And the weather and the changing leaves and all of the things that need discussing when you’re on the back of a horse, on the edge of a season, on a piece of earth that’s constantly changing, even though, year after year, out here, I always feel the same.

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I can’t be trusted with spring…

Summer arrived here for a minute or two this weekend.

And when summer arrives, I can’t be trusted.

I drink more alcohol because it tastes better on the deck.

I eat grilled brats for breakfast, lunch and dinner.

I blow off chores and work to get on the back of a horse.

And, I, uh, well…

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I do shit like this…

Because I lose my mind out here when the weather thaws the ground. There are so many fun things to do and not enough time to do them, so I tool around the place looking for projects that inevitably turn into predicaments…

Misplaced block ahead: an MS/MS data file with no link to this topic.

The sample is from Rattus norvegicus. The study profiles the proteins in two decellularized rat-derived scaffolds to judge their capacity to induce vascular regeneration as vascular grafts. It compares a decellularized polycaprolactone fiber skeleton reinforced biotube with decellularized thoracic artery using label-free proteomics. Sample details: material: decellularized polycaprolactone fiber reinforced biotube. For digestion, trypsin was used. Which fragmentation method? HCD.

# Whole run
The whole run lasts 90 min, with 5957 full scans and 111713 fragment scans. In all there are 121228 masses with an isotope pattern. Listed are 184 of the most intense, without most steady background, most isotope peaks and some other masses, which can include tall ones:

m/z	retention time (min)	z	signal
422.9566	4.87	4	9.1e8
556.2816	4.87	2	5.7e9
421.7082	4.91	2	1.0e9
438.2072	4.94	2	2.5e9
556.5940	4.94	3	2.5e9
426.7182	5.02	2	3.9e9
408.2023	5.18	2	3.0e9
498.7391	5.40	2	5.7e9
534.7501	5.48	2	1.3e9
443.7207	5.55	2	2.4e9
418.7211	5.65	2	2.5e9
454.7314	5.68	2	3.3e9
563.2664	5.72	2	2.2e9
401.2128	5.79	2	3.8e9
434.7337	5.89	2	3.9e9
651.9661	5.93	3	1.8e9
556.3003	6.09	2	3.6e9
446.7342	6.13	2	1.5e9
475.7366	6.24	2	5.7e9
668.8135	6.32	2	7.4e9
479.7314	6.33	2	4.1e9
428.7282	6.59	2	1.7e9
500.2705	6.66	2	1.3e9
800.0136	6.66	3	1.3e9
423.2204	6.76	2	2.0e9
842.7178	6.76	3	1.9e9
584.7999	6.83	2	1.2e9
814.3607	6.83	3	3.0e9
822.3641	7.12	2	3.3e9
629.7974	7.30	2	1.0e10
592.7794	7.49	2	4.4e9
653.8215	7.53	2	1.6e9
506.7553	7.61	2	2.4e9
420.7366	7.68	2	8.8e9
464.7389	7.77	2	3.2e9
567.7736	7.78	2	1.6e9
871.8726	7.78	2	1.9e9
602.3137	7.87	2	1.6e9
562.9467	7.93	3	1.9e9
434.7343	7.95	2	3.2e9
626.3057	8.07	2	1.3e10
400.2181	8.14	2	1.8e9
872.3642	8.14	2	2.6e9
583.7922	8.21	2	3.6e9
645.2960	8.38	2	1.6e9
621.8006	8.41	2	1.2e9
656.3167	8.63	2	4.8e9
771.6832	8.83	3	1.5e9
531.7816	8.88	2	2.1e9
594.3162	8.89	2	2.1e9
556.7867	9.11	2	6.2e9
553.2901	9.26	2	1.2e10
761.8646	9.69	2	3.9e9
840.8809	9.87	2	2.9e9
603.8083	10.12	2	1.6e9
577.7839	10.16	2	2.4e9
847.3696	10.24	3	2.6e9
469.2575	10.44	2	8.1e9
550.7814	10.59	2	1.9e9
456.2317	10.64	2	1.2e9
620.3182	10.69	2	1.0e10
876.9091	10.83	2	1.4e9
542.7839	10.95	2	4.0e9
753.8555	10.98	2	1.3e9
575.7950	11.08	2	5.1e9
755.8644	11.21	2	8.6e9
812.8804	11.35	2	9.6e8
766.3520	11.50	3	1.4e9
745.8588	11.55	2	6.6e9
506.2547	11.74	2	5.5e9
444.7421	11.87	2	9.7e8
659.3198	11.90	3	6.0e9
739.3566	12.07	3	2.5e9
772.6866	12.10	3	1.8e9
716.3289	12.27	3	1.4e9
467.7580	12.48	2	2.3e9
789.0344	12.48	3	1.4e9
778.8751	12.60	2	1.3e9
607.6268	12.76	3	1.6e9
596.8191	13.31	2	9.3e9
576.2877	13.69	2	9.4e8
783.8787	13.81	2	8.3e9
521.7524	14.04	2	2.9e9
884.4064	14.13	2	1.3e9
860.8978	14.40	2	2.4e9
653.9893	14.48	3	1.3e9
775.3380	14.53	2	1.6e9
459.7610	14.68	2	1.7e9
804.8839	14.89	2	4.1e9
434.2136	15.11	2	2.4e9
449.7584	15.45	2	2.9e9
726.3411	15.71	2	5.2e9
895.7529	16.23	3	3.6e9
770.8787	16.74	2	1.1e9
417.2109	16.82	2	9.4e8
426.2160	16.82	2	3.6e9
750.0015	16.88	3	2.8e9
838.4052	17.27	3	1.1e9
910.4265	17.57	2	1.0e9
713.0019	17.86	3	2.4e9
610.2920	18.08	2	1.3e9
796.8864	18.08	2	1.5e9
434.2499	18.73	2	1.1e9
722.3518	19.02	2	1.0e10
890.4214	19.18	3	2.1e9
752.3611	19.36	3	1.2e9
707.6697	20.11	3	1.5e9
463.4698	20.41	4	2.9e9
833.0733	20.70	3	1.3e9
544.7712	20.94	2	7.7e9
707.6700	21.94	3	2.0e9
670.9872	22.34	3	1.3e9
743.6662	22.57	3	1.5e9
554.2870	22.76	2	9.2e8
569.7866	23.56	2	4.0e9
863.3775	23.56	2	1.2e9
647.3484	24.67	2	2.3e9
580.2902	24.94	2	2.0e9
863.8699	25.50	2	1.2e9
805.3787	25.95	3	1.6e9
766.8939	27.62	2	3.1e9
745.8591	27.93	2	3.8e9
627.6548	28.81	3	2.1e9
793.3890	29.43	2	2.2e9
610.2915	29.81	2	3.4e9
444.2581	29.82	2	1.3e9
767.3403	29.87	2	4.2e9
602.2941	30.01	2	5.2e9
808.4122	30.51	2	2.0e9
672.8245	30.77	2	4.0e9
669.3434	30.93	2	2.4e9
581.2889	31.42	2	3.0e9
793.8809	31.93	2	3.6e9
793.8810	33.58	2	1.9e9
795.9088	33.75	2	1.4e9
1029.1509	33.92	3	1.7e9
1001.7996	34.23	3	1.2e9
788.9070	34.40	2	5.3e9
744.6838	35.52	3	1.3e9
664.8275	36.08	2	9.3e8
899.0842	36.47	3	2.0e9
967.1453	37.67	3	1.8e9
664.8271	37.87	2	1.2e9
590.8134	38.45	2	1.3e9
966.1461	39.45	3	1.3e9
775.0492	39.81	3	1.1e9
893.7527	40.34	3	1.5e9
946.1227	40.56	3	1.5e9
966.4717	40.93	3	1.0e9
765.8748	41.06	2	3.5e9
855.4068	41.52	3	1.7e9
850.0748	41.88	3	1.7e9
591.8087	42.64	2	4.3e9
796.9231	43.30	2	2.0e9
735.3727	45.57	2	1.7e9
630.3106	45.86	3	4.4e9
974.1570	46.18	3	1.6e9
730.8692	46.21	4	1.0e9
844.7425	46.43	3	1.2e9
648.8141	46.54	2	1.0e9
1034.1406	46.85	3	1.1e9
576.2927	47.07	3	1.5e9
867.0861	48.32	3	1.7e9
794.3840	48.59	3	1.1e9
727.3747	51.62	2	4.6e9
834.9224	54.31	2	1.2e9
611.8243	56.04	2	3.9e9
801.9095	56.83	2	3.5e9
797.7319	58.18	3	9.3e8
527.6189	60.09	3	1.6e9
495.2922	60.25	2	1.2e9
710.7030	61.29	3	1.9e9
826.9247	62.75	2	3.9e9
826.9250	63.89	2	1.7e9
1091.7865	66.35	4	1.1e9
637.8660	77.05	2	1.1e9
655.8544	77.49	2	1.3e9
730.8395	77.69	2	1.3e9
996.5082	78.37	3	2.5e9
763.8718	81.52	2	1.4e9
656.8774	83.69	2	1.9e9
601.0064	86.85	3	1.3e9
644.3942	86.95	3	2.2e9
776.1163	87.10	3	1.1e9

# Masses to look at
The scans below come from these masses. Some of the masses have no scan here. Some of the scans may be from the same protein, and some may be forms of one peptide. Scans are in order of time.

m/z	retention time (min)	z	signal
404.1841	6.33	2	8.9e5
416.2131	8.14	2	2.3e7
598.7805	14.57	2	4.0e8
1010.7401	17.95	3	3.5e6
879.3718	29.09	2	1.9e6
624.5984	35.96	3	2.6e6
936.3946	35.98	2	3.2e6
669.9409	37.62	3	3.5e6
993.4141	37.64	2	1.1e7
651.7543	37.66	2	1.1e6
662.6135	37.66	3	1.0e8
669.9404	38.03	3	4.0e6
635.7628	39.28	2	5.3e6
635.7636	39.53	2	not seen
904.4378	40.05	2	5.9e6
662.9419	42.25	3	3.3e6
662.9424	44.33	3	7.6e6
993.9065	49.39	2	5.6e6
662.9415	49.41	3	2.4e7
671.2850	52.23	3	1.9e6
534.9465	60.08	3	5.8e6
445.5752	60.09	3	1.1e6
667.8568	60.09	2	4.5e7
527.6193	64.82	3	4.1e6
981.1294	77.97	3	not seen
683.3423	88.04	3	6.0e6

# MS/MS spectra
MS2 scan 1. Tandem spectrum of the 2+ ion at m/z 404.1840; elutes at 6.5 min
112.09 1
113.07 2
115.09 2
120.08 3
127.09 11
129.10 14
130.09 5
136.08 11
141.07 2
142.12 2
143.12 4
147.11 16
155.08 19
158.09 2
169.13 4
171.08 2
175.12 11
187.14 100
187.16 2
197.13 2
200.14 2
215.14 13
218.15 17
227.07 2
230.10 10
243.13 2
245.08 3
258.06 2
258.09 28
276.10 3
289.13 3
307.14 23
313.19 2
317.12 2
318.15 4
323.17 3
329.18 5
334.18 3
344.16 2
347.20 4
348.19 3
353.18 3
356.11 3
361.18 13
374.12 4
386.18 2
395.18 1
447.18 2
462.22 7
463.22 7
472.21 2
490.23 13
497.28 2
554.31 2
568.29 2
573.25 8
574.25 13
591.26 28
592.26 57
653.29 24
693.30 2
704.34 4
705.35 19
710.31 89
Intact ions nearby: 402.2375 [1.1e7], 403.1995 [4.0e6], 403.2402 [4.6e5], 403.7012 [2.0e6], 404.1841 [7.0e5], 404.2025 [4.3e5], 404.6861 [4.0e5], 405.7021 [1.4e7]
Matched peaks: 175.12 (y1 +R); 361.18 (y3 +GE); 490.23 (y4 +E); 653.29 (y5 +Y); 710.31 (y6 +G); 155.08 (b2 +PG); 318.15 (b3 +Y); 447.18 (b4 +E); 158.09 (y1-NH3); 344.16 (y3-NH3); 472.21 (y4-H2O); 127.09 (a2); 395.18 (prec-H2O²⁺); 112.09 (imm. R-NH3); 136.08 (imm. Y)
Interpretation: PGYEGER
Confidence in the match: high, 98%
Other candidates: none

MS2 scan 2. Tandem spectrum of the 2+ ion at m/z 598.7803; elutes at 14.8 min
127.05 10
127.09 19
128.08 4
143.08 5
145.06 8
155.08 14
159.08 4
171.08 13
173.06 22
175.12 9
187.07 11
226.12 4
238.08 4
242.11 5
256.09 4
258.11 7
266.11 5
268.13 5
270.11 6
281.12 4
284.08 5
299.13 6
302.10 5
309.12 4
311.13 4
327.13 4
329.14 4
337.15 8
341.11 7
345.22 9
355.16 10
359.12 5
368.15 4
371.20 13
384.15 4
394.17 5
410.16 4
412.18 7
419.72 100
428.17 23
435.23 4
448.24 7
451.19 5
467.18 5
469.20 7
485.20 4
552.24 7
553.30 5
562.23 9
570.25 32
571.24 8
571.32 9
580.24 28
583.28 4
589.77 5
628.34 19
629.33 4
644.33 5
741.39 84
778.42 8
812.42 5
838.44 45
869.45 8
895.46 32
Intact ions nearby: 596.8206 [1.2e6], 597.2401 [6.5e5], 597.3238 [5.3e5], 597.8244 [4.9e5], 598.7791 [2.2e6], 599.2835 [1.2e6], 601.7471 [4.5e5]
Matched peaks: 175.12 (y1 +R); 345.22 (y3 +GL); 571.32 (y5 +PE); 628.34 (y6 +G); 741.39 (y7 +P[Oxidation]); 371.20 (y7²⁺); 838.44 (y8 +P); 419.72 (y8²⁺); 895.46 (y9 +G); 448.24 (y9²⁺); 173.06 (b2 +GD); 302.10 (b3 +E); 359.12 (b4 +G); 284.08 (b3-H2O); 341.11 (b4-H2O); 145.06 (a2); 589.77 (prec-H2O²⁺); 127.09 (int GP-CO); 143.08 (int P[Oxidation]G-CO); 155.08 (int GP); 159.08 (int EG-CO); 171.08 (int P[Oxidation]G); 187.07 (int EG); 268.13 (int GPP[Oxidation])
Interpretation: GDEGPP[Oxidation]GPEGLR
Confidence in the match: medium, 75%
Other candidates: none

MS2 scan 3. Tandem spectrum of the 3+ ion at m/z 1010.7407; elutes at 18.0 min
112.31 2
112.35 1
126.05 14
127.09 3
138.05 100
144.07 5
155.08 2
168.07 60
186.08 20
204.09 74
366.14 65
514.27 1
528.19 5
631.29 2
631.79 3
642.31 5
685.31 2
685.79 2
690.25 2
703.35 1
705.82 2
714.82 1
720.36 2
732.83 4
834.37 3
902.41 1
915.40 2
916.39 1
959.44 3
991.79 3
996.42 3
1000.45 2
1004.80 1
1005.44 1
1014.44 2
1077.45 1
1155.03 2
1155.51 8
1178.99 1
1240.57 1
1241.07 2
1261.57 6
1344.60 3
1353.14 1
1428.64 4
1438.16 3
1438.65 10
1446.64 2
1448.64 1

predicaments like these…(Cue Prince Charming…)




No worries though. Despite my idea that I should drive, followed by my insistence that I was trying to avoid the mud, and the thought that maybe, after a few minutes of rocking back and forth and flinging mud into the atmosphere, my mouth, face, hair and everything in between, we should, you know, go get the pickup and a rope, Husband and I saved the machine from its muddy, messy grave…by man power (and woman thumb on the throttle) alone.


Here’s hoping that you had a similarly successful, summery weekend of your own.

Coming Home: Muddy March a sign of bright days ahead
by Jessie Veeder
Forum Communications


Spring in Winter.


While the east coast braced themselves for a winter storm that was promising to be so epic they actually gave it a name, North Dakotans were out in shorts and tank tops watching the January snow turn into mud in 50+ degree weather.


The weather this week has been so gloriously warm that it is starting to freak us all out a little bit. I mean, we’re definitely grateful, and we definitely know that a good ‘ol ND winter cold snap is coming again soon, but it’s a little eerie to have summer-like temperatures in the middle of winter. We feel like maybe we’re being tricked.